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Wardrobe malfunctions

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I recently rewatched "Portrait of Giselle" and one of the most enchanting parts of the documentary was Tamara Karsavina, recalling as if it was yesterday, how during one performance her strap slipped off her shoulder, thus exposing herself. She recalls Pavlova going up to her and attacking her and she says, "Naturally, I cried." So that was obviously an embarrassing wardrobe malfunction, to quote Janet Jackson.

But has anyone ever seen any other wardrobe malfunctions? Shoes that flew off, skirts getting ripped, etc?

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Great topic. I'm looking forward to the responses. Although I've seen the usual amount of buttock exposure (when the tulle gets stuck on the headpiece after a big lift or fishdive), malfunctioning capes (Don Q especially), sliding wigs (Nutcracker Act I party scene), and problems with the removal of veils in Giselle Act II and the Kingdom of the Shades scene in Bayadere , I can't think of specific performance examples. :wallbash:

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Not exactly a wardrobe malfunction, perhaps more of a dancer malfunction: Kevin McKenzir in the last scene of a Romeo & Juliet at ABT schlepping Juliet about while still wearing his tatty pale blue wooly long legwarmers. I could see the pills from 15th row orchestra. This was captured for all time as the performance was filmed.

Richard Schaefer once came out in his shorter red warmers for his variation as the bullfigher in Don Q.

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During a Boston Ballet performance of An American in Paris, at the end, when they all walk across the stage from one side to the other and back again (the departure scene, I guess), one dancer appeared in enormous sweatpants. Didn't seem to be part of the costume, but...the costumes were varied. Sure enough, that dancer disappeared into the wings and the sweatpants disappeared before the dancer made the second trip across the stage.

This year at the Washington Ballet Nut, the female Arabian dancer's top came completely unfastened in the back. They adapted the choreography a bit on the fly as the top hung in place ok when dancer was upright, but...oh my.

The torn hems, sliding headpieces, etc. are too numerous to count.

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Considering how many wigs are used in ballets, has anyone seen a wig fly off during a performance? Or hair extensions?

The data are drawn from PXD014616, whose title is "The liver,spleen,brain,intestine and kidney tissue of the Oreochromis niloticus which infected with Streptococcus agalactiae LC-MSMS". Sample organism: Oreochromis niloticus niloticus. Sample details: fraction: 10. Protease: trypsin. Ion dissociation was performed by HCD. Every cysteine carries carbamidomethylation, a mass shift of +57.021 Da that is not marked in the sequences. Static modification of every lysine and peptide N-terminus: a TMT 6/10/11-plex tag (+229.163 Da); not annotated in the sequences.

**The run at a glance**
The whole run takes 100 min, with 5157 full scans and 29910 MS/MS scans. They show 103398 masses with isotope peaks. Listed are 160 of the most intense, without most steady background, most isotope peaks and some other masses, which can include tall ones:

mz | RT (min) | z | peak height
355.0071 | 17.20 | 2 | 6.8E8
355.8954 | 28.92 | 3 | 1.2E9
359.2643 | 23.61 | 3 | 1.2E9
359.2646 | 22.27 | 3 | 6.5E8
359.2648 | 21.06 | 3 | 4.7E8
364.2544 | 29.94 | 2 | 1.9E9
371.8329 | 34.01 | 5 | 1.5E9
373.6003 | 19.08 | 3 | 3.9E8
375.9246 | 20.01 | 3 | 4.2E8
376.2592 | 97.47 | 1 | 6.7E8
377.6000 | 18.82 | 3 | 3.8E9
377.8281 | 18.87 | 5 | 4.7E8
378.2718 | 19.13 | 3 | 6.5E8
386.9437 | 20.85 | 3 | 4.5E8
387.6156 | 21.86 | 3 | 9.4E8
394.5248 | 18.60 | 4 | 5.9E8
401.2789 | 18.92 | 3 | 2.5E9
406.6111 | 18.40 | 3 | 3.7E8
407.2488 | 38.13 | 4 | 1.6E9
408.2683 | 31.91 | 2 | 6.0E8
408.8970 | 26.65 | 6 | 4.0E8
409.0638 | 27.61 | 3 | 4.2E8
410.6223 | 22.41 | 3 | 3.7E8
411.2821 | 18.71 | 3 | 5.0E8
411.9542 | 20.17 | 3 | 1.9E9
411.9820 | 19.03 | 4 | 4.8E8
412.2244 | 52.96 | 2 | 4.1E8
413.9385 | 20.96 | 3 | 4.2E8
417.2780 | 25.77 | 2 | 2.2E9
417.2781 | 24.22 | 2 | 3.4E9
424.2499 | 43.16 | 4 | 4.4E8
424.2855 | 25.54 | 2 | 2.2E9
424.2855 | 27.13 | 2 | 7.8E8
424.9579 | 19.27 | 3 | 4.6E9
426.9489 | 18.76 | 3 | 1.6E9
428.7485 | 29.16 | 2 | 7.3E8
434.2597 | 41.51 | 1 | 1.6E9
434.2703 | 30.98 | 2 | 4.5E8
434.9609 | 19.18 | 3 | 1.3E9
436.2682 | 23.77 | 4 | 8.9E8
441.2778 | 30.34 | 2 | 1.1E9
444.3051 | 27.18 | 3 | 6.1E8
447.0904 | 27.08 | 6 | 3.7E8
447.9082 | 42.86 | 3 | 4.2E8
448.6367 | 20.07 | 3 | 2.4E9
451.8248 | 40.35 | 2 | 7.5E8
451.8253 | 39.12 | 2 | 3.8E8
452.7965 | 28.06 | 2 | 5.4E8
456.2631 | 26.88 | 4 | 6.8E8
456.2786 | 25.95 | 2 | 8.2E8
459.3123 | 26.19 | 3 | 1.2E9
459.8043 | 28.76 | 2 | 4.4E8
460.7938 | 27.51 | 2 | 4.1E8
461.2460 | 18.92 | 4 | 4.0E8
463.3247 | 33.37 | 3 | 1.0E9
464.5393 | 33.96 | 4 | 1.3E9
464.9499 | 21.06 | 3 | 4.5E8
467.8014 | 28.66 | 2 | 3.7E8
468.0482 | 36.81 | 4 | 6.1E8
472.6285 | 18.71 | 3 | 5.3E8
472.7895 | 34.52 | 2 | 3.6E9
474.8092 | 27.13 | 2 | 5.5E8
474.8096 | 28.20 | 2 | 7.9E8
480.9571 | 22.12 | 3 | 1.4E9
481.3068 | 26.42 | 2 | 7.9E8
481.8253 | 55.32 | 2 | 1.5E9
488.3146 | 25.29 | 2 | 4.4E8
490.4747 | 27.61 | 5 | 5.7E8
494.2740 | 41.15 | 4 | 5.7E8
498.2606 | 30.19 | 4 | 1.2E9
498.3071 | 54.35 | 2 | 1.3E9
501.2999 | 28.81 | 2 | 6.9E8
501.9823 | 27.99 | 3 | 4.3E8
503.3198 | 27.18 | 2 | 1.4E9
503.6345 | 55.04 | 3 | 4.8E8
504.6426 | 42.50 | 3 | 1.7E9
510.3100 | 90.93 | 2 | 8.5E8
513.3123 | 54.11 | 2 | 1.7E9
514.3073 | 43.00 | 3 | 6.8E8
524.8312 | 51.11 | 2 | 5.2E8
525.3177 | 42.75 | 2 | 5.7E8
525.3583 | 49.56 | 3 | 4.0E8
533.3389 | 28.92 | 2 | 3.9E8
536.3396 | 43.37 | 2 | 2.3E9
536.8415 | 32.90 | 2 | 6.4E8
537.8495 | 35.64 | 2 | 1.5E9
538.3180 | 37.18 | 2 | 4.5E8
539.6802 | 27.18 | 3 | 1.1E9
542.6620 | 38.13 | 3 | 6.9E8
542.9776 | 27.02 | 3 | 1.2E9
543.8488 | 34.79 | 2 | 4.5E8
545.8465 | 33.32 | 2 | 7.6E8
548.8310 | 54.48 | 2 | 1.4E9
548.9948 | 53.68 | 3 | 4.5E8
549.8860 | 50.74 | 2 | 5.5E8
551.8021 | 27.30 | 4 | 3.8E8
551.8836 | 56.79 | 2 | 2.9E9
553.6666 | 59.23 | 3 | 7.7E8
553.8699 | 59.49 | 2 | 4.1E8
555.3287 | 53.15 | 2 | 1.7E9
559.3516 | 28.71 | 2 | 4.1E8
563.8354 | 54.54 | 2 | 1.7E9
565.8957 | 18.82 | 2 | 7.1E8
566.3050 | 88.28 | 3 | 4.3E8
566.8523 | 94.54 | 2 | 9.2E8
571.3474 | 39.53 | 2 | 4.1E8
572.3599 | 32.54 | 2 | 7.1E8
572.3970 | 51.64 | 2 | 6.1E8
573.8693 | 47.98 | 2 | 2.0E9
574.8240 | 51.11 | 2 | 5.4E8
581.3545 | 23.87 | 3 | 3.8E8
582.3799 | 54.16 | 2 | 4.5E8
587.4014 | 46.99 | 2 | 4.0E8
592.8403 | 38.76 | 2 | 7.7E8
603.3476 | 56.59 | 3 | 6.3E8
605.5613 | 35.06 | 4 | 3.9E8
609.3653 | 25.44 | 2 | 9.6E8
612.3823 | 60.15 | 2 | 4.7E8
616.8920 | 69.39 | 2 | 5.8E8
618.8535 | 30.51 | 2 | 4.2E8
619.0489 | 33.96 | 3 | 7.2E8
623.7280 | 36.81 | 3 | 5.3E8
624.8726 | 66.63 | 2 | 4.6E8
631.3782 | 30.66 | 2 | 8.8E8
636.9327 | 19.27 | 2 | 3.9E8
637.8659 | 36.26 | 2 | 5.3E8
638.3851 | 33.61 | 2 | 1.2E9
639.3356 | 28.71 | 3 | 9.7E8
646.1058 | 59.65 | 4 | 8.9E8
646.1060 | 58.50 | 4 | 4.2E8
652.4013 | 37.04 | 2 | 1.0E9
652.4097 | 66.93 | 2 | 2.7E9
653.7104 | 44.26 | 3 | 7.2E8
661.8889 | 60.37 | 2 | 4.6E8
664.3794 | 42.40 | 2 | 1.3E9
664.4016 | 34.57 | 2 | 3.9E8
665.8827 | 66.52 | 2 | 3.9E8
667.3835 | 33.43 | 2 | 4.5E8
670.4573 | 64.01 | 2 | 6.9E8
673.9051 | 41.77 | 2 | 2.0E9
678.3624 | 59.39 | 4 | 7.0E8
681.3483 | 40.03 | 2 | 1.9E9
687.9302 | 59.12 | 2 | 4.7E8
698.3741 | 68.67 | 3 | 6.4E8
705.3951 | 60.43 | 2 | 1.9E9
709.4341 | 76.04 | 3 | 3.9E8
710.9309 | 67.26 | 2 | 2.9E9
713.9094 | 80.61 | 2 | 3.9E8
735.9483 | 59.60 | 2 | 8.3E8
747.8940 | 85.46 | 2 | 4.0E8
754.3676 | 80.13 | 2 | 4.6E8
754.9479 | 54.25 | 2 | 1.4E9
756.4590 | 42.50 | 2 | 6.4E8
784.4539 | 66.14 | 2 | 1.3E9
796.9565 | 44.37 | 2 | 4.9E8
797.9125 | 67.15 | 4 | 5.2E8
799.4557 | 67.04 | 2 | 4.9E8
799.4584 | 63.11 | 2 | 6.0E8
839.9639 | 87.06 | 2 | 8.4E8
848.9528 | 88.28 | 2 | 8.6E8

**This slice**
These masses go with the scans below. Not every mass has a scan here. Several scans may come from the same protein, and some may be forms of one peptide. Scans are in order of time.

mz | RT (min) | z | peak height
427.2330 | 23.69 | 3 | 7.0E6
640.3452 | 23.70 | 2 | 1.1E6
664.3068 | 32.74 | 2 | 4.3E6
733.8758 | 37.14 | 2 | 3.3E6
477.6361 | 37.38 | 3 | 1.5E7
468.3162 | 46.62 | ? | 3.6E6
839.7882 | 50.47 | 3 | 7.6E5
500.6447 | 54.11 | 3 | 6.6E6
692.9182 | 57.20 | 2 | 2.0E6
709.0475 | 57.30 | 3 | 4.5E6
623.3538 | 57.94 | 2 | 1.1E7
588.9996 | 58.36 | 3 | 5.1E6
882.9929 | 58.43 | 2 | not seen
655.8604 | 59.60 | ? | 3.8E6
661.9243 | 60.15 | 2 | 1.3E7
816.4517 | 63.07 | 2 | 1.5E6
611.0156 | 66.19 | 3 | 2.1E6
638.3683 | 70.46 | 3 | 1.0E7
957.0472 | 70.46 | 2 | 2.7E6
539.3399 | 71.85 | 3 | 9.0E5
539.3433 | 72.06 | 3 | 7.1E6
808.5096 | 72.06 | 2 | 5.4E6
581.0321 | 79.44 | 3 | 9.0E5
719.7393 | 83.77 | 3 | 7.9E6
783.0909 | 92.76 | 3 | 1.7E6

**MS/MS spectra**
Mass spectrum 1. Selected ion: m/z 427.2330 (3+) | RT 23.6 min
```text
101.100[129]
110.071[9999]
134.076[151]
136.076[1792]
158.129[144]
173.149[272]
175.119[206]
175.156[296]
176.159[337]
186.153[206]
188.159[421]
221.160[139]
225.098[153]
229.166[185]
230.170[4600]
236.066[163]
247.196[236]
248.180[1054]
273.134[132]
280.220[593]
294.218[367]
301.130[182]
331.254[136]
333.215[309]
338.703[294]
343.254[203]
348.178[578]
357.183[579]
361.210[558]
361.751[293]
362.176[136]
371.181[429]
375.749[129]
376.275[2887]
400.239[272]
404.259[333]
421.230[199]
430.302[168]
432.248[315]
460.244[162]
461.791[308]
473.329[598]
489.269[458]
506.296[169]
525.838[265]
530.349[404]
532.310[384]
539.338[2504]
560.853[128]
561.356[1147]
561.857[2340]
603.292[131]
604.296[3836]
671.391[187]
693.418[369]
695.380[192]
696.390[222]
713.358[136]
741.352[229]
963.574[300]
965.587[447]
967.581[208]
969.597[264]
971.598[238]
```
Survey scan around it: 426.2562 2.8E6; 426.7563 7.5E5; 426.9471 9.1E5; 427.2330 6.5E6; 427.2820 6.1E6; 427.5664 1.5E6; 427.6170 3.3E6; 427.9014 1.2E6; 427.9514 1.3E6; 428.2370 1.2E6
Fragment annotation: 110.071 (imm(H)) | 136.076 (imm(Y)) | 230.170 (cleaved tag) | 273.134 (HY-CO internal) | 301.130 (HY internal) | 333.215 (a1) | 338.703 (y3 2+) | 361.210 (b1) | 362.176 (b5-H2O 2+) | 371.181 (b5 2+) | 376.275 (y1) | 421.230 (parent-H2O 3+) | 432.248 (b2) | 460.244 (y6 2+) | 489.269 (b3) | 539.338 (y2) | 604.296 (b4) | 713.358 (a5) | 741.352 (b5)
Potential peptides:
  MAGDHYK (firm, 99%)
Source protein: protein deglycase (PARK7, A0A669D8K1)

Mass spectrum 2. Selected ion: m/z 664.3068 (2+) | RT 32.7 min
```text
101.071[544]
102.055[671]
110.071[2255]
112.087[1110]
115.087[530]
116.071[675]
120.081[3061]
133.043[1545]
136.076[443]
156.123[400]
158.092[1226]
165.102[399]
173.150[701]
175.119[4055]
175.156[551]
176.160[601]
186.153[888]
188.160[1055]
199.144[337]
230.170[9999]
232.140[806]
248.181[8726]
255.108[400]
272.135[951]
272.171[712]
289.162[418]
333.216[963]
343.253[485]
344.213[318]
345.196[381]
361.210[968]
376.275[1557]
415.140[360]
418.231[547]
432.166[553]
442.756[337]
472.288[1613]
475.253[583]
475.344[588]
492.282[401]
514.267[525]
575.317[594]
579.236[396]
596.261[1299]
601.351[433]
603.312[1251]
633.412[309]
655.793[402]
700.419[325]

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Not exactly a wardrobe malfunction, perhaps more of a dancer malfunction: Kevin McKenzir in the last scene of a Romeo & Juliet at ABT schlepping Juliet about while still wearing his tatty pale blue wooly long legwarmers.

Actually, they were sweatpants and they were very loose and baggy. And they became more shapeless during the short scene.

I wondered why that all came to pass. When McKenzie came out for his curtain call, he was wearing tights.

So why could he make a quick costume change for the calls but not a little earlier for the last scene? You would think they could hold the curtain or at least keep the tomb scene dark until everyone was set , costume wise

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When McKenzie came out for his curtain call, he was wearing tights.

So why could he make a quick costume change for the calls but not a little earlier for the last scene?

Number one: Romeo, once in the crypt, has no chance to escape to the wings until the final curtain has fallen. He finds Juliet, flings off his cape (when we discover the sweats :wallbash: ), dances with her "corpse", stabs himself and dies.

Number two: As a live broadcast, I don't think even the quickest-witted stage manager (or whoever handles these things) would have thought to drop the curtain and restart -- or pick up -- the scene.

Edited by carbro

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Not exactly a wardrobe malfunction, perhaps more of a dancer malfunction: Kevin McKenzir in the last scene of a Romeo & Juliet at ABT schlepping Juliet about while still wearing his tatty pale blue wooly long legwarmers. I could see the pills from 15th row orchestra. This was captured for all time as the performance was filmed.

Richard Schaefer once came out in his shorter red warmers for his variation as the bullfigher in Don Q.

hahah! I remember that. I taped it. Somehow its gone missing--but I do hope to find it some time.

I'd like to find it, not only for the entertainment value, but it was also a lovely performance (gaff notwithstanding)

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Not exactly a wardrobe malfunction, perhaps more of a dancer malfunction: Kevin McKenzir in the last scene of a Romeo & Juliet at ABT schlepping Juliet about while still wearing his tatty pale blue wooly long legwarmers.